"Both my wife and I received our vaccinations as soon as they were available, with no side effects.  We soon felt more comfortable being around others and participating in normal activities. For the safety and well-being of everyone, especially students, staff and faculty we encourage you to get vaccinated." ~ Douglas Bible. Ph.D., Chair of Economics and Finance Department; Linda Bible CPA

"As a student at LSUS, I felt obligated to protect not only myself but other students and professors that I interact with daily.  Like many of you, I have had my reservations about getting vaccinated. However, after doing my research and weighing the pros and cons of taking the vaccine, I realized that the only way to be protected from Covid-19 entirely is by being vaccinated. I encourage everyone to get vaccinated. The process is quick and straightforward, and the medical professionals are very open in answering all questions before taking the vaccine. I know that many of you may have questions such as "what are the side affects you experienced?" or how did you feel afterward?  Well, to answer your question, I did not experience any side effects. However, my arm was sore, as anticipated after getting injected. So again, I urge you to get vaccinated! Also, encourage others to get vaccinated. We can only reduce the spread of Covid -19 and end this pandemic if everyone is vaccinated. Let us all get vaccinated to regain some normalcy as an LSUS community." ~ Joseph Dean, Graduate Student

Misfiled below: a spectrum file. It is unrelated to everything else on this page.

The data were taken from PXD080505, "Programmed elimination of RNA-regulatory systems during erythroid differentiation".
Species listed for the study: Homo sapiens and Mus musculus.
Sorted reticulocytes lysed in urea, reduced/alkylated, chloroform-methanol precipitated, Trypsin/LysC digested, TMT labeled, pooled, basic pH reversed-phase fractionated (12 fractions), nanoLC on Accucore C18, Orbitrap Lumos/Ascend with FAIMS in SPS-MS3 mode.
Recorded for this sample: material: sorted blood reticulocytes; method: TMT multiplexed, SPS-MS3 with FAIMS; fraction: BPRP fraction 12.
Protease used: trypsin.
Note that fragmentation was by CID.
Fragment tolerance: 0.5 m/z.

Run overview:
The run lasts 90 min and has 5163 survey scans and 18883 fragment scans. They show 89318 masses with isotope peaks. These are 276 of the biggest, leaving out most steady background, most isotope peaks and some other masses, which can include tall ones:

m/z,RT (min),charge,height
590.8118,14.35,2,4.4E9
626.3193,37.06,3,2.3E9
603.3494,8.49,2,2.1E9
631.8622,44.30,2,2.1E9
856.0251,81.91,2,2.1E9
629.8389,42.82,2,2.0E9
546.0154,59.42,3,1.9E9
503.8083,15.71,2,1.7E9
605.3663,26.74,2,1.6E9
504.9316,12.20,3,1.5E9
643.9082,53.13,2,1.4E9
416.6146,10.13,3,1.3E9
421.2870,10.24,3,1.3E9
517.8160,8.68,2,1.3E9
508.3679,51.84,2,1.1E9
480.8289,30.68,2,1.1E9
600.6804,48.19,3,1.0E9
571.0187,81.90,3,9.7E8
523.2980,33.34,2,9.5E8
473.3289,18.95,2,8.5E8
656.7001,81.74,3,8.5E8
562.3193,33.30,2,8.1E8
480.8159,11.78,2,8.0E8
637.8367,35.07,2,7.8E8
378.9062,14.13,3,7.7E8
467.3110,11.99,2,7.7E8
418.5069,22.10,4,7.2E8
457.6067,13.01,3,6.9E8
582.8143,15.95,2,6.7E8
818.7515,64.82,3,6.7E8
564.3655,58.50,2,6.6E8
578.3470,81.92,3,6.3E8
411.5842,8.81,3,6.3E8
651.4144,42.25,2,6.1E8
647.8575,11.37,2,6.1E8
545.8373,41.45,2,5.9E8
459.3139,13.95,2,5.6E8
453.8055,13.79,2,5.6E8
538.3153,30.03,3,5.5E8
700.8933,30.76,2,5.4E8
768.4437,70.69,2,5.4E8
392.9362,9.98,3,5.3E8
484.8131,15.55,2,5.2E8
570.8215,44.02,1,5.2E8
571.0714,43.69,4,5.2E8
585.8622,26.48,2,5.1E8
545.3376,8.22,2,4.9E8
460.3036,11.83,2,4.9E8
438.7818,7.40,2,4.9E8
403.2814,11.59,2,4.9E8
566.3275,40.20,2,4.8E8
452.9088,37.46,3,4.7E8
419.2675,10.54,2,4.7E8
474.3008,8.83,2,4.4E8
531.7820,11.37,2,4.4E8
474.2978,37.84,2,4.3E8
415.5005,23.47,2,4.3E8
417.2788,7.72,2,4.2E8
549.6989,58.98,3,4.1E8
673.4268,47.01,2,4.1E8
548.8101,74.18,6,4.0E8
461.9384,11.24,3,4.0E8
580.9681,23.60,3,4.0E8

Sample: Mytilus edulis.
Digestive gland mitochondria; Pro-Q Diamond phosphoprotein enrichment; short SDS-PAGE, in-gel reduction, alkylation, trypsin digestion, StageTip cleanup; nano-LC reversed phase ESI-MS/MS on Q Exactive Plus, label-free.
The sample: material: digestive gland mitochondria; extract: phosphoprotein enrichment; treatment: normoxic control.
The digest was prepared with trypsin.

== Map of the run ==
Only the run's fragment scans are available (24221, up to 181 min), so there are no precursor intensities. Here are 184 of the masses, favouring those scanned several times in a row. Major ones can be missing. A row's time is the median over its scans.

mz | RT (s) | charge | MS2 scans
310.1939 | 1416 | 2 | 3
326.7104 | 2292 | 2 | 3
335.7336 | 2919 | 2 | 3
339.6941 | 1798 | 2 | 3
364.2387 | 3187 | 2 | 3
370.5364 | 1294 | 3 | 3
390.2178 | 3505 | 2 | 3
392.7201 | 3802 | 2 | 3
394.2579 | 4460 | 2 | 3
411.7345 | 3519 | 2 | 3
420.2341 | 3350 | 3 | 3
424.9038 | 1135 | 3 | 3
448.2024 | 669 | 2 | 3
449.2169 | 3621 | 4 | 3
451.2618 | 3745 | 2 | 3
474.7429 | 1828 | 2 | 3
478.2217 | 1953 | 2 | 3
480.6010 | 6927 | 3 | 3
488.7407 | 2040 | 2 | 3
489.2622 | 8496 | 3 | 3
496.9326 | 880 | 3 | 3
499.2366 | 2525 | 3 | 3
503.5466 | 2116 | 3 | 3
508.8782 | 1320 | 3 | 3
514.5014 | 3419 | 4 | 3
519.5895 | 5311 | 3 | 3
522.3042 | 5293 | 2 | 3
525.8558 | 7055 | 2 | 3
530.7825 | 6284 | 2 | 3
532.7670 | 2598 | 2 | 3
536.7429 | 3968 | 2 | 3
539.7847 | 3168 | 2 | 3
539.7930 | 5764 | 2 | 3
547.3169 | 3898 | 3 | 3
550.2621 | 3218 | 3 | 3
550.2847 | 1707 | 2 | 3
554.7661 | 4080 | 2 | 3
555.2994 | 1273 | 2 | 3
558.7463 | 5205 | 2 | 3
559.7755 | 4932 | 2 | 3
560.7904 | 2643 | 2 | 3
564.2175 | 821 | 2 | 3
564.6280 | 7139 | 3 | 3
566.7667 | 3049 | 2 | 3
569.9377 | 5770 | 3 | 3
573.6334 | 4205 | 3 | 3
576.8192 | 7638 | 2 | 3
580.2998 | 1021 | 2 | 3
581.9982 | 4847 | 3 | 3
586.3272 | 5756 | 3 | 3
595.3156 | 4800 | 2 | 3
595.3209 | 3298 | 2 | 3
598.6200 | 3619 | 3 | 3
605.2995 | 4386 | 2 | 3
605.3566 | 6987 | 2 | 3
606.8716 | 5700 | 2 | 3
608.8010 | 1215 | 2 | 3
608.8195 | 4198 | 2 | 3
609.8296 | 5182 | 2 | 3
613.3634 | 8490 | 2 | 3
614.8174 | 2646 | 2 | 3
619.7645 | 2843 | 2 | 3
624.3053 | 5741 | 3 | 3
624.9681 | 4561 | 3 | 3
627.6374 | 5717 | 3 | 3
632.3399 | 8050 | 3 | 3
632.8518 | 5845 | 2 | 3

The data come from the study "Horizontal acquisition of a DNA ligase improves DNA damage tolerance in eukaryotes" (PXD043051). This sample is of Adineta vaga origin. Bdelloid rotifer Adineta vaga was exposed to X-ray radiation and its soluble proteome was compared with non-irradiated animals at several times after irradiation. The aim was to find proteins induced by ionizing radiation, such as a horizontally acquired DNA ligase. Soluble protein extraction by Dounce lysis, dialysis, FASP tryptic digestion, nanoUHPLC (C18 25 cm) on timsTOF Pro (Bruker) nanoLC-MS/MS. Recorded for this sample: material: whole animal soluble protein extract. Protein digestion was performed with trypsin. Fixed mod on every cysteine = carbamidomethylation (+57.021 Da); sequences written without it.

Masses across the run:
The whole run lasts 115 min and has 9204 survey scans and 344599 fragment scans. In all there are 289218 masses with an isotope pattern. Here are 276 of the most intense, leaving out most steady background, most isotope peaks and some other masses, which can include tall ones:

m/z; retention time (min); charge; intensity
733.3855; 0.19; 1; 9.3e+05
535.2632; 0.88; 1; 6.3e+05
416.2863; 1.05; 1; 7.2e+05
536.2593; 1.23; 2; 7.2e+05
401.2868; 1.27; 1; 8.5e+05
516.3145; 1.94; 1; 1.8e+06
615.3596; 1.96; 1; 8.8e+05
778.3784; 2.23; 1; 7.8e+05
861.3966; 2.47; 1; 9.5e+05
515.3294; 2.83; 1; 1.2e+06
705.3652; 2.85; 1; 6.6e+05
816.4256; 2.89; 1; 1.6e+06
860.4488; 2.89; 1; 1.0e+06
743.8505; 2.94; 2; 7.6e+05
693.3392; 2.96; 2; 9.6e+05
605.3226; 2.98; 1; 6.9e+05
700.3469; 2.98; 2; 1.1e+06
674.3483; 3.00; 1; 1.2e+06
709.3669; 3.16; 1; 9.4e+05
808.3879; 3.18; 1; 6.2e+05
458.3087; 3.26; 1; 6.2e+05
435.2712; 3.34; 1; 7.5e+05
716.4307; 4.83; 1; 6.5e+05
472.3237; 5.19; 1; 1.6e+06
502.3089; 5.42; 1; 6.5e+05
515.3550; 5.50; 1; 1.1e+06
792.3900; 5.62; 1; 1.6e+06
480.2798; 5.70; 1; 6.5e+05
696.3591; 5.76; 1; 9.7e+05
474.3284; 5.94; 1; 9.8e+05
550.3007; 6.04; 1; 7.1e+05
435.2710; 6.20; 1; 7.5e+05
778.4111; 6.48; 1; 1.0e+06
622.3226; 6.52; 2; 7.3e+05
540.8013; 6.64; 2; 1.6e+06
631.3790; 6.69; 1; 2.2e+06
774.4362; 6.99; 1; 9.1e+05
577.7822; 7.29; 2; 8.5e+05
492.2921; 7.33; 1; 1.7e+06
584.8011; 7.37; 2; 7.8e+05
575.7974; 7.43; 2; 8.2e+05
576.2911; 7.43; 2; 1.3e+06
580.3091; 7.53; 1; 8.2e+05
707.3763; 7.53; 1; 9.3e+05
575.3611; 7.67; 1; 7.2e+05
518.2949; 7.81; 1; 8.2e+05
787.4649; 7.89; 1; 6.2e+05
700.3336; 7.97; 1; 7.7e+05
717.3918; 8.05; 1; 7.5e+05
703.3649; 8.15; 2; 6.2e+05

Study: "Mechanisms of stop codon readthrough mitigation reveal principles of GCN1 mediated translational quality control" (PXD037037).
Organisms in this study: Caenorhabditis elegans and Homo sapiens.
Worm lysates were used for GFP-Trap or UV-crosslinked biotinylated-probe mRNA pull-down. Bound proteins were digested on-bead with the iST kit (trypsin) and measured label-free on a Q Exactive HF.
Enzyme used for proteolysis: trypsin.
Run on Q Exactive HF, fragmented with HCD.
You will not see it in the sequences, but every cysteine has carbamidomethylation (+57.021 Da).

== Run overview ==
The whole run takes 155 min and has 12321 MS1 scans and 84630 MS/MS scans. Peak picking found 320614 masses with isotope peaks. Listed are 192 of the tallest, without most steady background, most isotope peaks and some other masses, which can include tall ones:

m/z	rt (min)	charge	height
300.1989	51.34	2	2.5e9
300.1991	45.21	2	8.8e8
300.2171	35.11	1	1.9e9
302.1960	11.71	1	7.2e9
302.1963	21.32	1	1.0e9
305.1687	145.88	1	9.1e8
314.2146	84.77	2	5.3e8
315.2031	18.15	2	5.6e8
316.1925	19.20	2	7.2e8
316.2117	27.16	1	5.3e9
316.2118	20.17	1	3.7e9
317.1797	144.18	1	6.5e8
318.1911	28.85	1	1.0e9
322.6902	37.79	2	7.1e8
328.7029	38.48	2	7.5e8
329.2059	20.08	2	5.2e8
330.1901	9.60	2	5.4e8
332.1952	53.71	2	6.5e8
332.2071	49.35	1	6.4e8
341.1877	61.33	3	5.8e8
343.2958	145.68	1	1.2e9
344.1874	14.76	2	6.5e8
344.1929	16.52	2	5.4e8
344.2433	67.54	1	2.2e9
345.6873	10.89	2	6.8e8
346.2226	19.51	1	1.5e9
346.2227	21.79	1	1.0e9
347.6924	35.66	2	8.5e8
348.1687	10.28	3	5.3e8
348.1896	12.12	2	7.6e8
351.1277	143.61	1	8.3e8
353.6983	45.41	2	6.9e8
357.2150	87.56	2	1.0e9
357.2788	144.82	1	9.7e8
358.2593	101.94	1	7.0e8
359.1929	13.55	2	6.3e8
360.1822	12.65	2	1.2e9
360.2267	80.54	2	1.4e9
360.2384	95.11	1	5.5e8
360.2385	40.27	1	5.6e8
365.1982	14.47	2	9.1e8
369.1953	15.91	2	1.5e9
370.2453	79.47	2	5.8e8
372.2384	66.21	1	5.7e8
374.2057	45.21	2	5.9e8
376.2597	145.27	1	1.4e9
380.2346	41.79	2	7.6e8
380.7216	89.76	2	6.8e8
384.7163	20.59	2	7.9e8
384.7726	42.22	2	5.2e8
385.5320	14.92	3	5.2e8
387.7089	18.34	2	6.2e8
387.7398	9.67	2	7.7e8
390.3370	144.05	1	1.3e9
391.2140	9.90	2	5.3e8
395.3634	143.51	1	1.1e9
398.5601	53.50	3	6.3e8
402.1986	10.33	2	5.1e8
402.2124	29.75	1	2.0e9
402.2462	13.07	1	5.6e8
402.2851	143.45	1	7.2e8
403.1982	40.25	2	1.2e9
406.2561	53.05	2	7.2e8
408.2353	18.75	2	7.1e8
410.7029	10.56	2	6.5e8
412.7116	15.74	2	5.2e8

"The Covid-19 pandemic has disrupted our lives. However, we can all play an active role in reclaiming our lives back by getting vaccinated. Today, I encourage you to get vaccinated to protect yourself and others and to achieve some normalcy. When the vaccine was first introduced, I had many questions and concerns about its effectiveness; however, after researching and hearing about others' positive experiences, I decided that it was time. I chose to get vaccinated because I knew it was the right thing to do, not only for my protection but also for everyone's safety. The process was quick and straightforward. The nurses and other medical staff were very professional in answering all my questions and ensuring that I felt comfortable and confident about the decision. After being vaccinated, the safety protocol wait time was 15 minutes. After the wait time, I was cleared. In terms of side effects, I did not experience any significant difference besides feeling fatigued. My arm was also sore, but that was expected. So, from one LSUS student to another, let us all get vaccinated and end this pandemic collectively. We can only get back to normal if everyone is vaccinated. It can only be done together as an LSUS community." ~ Fermine Thomas, Student, PHD